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5 Countries to Explore in the Military

The United States has 170,000 active-duty personnel serving at overseas installations; we’ve planted our flag in more than 150 countries. This World Tourism Day, we’re going to explore some of the places the military may take you.

1. Japan

Number one on our list, no surprise, is Japan. With more than 55,000 men and women occupying over 30 bases, Japan is the most common placement to get. Whether it’s high up on your travel list or not, Japan is chock-full of culture and experiences that will make your time there unforgettable.

  • Mt. Fuji is a great trip to plan if you’re a fan
    of hiking and the outdoors. During the climbing season that lasts from mid-July to September, you can stay at the Combined Arms Training Center (CATC) Camp Fuji for easy access to the mountain. If you miss the climbing season, you can take the opportunity to view Fuji in its snow-capped Winter glory from the five-story Chureito Pagoda, or explore the nearby Fuji Five Lakes area. Eat the local food and bask in one of the many hot springs.
  • Okinawa is one of the most popular tourist spots in Japan — especially for military stationed there. Water activities like SCUBA diving, snorkeling, and boating are a must. The Japanese culture runs deep in Okinawa, with an abundance of historical structures and shrines to see while you’re there. It is known as one of the most peaceful islands on earth, and has highest population of 100+year-olds per capita. Coincidentally, it’s also the location of the Peace Memorial Museum. It includes the Churaumi Aquarium and Ocean Expo Park if you have kids (or are a kid at heart). For more ideas, visit:
  • Tokyo is the epitome of the American perspective on Japan. This bustling epicenter has something for everyone. Try new food at the famous Tsukiji Fish Market, tour temples and shrines, or go on the most extravagant shopping trip of your life. Tokyo offers (relatively) cheap accommodations, such as the New Sanno downtown.
  • Hiroshima and Nagasaki both have attractions related to World War II. The Peace Memorial and Atomic Bomb Dome are on Hiroshima, and the Nagasaki Atomic Bomb Museum is a powerful experience. The nearby island of Miyajima is considered one of the most beautiful sites in Japan, as well as the night view from the top of Mt. Inasa.

Here’s a tip: use your military benefits to get affordable travel and accommodations by flying with space-A. You can make reservations using space-A almost anywhere in Japan.

2. Germany

With almost 35,000 troops in this European nation, we are concentrated mostly in the southwest — but there’s a lot of land to cover if you want to see Germany at its fullest.

  • Germany has some of the most incredible architecture in the world, and site’s like the Neuschwanstein Castle are a must-see. This wonder rises above the Bavarian woods and was the blueprint for the castle in Disneyland’s Sleeping Beauty. Built in the mid-nineteenth century, Neuschwanstein was Ludwig II’s dedication to the classical composer Richard Wagner.
  • The “Land of Ideas” boasts many other historical monuments, including the Burg Eltz, one of the only medieval fortresses to have remained completely intact. Most impressive? It has fully functioning bathrooms made in the 15th century! Schloss Herrenchiemsee is another Ludwig II creation. It was his most grandiose project, a palace built amidst Bavaria’s largest lake and modeled after Versailles.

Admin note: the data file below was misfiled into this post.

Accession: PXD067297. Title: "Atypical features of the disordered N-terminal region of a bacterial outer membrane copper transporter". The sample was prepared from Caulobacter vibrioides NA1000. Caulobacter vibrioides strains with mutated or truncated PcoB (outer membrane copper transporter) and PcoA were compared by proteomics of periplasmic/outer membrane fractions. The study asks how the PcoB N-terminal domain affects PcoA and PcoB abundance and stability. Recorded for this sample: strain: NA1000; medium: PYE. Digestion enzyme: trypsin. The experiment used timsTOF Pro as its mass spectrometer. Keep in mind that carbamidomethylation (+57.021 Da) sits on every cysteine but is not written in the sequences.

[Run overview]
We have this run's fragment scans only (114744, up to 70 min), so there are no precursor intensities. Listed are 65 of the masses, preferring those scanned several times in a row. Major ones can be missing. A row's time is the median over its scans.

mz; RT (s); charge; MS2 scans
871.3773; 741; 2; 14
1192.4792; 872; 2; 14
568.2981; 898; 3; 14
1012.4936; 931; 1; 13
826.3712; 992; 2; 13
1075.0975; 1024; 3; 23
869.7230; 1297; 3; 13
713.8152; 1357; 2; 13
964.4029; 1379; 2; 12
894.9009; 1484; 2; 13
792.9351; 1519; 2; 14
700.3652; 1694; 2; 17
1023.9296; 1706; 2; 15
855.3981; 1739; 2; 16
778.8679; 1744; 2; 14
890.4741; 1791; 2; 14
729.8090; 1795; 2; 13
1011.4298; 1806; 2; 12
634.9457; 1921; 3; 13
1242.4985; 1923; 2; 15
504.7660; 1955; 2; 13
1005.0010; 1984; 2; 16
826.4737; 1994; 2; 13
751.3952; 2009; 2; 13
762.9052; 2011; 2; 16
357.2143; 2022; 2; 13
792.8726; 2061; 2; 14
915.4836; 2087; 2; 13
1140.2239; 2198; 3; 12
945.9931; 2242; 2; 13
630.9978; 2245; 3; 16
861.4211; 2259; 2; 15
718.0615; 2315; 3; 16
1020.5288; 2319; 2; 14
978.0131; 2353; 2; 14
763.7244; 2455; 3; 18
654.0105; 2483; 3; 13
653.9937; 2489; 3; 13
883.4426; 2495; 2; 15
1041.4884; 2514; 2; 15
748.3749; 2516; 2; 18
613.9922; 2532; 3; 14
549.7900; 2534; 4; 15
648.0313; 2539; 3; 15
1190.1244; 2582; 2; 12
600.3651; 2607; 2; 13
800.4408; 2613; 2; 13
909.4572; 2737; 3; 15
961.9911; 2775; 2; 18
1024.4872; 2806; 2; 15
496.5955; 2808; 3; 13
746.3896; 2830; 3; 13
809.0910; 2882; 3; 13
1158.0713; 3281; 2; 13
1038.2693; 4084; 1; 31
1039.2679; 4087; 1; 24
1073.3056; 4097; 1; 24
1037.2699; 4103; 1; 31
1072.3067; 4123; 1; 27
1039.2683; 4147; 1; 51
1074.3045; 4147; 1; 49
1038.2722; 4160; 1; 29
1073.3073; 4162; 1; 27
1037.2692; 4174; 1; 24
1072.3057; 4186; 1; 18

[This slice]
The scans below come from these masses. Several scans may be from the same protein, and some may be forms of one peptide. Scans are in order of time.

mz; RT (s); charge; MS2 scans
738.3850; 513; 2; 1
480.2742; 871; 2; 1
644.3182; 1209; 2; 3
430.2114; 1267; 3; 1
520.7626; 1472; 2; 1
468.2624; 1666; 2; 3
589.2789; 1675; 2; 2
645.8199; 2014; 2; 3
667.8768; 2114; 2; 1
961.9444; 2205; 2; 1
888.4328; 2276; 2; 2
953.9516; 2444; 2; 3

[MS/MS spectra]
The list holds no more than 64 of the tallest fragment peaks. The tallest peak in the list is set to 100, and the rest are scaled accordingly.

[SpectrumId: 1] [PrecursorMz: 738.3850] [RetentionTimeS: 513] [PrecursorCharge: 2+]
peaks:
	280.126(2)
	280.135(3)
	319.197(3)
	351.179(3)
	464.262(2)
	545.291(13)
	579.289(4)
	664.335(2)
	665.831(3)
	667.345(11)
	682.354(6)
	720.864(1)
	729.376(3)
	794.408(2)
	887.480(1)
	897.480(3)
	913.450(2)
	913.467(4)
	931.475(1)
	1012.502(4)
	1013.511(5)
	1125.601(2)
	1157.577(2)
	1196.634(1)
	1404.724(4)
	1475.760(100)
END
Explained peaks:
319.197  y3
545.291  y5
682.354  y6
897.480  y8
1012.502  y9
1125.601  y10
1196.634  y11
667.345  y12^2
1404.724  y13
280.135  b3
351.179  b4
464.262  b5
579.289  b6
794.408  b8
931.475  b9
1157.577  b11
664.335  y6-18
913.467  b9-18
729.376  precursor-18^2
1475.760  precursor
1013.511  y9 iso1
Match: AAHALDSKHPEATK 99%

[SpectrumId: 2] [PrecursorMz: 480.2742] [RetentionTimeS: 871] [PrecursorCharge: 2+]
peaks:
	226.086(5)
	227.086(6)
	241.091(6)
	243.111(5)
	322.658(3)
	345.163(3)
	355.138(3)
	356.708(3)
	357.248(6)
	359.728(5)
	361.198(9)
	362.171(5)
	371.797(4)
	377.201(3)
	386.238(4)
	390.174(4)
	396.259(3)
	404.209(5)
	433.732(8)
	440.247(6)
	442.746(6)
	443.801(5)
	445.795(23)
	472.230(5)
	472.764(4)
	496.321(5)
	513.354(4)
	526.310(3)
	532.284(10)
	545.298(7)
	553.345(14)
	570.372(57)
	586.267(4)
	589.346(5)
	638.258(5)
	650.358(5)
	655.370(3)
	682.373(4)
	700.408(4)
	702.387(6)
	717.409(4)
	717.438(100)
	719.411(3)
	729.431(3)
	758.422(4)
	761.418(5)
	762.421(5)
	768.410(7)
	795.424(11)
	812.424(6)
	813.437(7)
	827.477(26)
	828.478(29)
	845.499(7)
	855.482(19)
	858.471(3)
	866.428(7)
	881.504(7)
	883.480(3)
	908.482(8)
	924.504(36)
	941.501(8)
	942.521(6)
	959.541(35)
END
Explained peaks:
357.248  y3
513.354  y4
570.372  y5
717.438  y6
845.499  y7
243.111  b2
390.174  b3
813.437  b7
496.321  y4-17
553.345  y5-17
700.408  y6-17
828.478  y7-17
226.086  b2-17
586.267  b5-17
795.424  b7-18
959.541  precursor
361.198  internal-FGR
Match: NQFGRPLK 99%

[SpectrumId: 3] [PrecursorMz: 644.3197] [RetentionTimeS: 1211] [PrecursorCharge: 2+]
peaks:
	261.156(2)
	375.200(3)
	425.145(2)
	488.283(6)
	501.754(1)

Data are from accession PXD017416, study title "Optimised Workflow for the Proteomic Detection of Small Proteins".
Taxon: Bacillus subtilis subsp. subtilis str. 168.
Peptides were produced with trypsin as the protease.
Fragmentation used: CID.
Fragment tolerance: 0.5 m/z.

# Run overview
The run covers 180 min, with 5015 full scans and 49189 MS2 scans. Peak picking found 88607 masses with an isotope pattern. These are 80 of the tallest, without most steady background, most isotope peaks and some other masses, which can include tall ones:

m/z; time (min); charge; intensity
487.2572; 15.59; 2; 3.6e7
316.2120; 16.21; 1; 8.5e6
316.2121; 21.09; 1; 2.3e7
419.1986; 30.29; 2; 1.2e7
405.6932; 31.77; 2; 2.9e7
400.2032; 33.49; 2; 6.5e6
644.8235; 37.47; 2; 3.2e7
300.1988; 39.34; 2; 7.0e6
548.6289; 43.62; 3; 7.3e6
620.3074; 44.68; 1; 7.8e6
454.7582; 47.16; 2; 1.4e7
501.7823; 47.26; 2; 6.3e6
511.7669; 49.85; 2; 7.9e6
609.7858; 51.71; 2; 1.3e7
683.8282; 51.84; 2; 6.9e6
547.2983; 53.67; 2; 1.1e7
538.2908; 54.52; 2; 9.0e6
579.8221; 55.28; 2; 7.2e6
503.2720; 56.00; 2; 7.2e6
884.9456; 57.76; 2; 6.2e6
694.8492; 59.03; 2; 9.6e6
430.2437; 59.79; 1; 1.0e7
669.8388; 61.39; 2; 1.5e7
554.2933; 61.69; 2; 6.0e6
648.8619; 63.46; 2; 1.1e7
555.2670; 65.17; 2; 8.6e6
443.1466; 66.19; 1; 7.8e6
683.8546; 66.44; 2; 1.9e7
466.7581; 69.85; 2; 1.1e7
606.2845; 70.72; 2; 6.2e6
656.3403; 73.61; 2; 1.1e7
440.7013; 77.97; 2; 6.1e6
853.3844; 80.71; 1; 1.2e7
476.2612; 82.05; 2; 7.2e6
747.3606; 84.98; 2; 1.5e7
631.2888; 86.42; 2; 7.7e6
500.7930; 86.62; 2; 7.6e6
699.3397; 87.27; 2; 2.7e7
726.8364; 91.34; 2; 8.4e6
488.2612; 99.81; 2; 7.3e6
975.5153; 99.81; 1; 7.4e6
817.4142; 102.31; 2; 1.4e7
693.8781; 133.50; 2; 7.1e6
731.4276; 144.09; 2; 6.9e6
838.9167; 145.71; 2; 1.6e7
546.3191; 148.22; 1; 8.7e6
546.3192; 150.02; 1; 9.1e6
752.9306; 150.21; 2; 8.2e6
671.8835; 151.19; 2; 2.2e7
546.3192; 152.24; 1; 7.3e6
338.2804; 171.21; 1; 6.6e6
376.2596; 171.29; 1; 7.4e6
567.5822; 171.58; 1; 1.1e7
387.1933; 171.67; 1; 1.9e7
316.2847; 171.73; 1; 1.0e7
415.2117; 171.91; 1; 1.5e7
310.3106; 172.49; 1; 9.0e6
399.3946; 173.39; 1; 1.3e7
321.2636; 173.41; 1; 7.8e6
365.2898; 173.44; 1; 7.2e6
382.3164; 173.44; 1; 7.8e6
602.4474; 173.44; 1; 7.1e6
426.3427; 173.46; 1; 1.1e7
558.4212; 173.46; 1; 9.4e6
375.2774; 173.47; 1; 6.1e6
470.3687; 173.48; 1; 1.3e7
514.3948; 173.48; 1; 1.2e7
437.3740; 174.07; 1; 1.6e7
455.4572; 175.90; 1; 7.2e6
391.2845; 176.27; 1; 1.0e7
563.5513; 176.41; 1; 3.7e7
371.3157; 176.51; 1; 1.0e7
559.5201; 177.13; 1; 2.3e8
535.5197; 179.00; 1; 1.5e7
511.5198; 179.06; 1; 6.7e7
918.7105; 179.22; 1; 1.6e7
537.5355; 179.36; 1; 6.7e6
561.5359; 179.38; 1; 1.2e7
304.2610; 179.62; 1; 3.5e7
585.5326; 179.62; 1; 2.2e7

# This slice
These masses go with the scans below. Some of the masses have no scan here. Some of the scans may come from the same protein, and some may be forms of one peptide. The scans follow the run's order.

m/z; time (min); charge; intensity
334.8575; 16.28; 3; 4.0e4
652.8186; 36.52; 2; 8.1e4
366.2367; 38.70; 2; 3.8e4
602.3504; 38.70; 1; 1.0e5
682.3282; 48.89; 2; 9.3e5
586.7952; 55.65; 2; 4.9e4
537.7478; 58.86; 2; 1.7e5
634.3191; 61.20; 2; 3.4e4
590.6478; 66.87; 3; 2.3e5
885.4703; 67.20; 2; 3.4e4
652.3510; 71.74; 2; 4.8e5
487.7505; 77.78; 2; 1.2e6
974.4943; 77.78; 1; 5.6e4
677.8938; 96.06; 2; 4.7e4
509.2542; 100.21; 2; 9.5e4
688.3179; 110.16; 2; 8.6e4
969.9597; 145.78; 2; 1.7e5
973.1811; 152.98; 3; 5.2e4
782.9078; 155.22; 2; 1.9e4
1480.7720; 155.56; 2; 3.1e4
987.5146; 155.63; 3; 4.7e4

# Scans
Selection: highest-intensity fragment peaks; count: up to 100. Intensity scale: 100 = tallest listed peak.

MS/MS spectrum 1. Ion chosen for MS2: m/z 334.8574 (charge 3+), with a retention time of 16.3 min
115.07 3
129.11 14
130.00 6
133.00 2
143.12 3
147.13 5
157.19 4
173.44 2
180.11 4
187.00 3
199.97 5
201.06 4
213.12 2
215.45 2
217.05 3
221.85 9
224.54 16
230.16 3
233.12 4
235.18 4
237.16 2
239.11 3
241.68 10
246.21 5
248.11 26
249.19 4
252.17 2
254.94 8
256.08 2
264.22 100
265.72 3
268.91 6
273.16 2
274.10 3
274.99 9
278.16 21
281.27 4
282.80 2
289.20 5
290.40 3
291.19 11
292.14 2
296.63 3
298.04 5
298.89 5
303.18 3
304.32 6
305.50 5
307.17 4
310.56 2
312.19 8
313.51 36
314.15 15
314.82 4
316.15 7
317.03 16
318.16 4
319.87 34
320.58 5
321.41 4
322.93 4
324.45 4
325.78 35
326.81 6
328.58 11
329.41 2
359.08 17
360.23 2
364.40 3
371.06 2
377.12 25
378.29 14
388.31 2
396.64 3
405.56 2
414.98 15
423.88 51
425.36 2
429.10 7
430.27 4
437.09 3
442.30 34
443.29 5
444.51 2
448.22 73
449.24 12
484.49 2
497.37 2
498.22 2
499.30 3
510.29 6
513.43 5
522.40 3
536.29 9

• Churches are also a big tourist attraction here. The Cologne Cathedral took 600 years to be finished, and is on UNESCO’s World Heritage List. It sits on the site of a Roman Temple from the 4th century and houses three golden-crowned skulls. The Aachen Cathedral (“Imperial Cathedral”) is the oldest cathedral in all of Europe (built in 935). It oversaw the coronation of 30 German kings and 12 German queens, and is the final resting place of the medieval ruler Charlemagne.
  • Berlin, aside from being the largest city in Germany, includes the remains of the Berlin Wall — which was erected in Soviet-controlled Germany and is remembered as a time of fear and oppression. Berlin is, in fact, a historical and educational hub, with an island off the Spree River dubbed ‘Museum Island.’ The five museums there are the homes of collections unlike any other, including art from Byzantine and Late Antique. The city also hosts Erholungspark Marzahn, a public park that combines the natural beauty of its huge Chinese garden with the urban reality of the city.  
  • Old towns aplenty! Trier is the oldest town of Germany with its 2,000-year history. Six different Roman emperors called it home, turning the place into a hotbed of ancient Roman remnants. Regensburg is a cultural trading center founded by the Romans in 179 AD. It’s a remarkably preserved and lively town that will charm its visitors with its unique artistry and romanticism. It’s the Middle Ages coming to life right in front of you.
  • Nature attractions like the Berchtesgaden National Park are representative of the beautiful landscapes and wildlife in this country. Enjoy cycling, hiking, and sightseeing in its lush forests. Sylt is a serene island in Northern Germany that captures the laid-back beach vibe most people would expect in South America. And, if you’re interested in a water tour, paddle down the Goethe to view Rhine Valley, with its historic towns, castles, and miles of vineyards.

3. South Korea

America’s 25,000-strong military presence in SK isn’t a big shocker with their noisy neighbors up North. Spend some time exploring and you may be surprised with the depth and beauty of Korean culture here.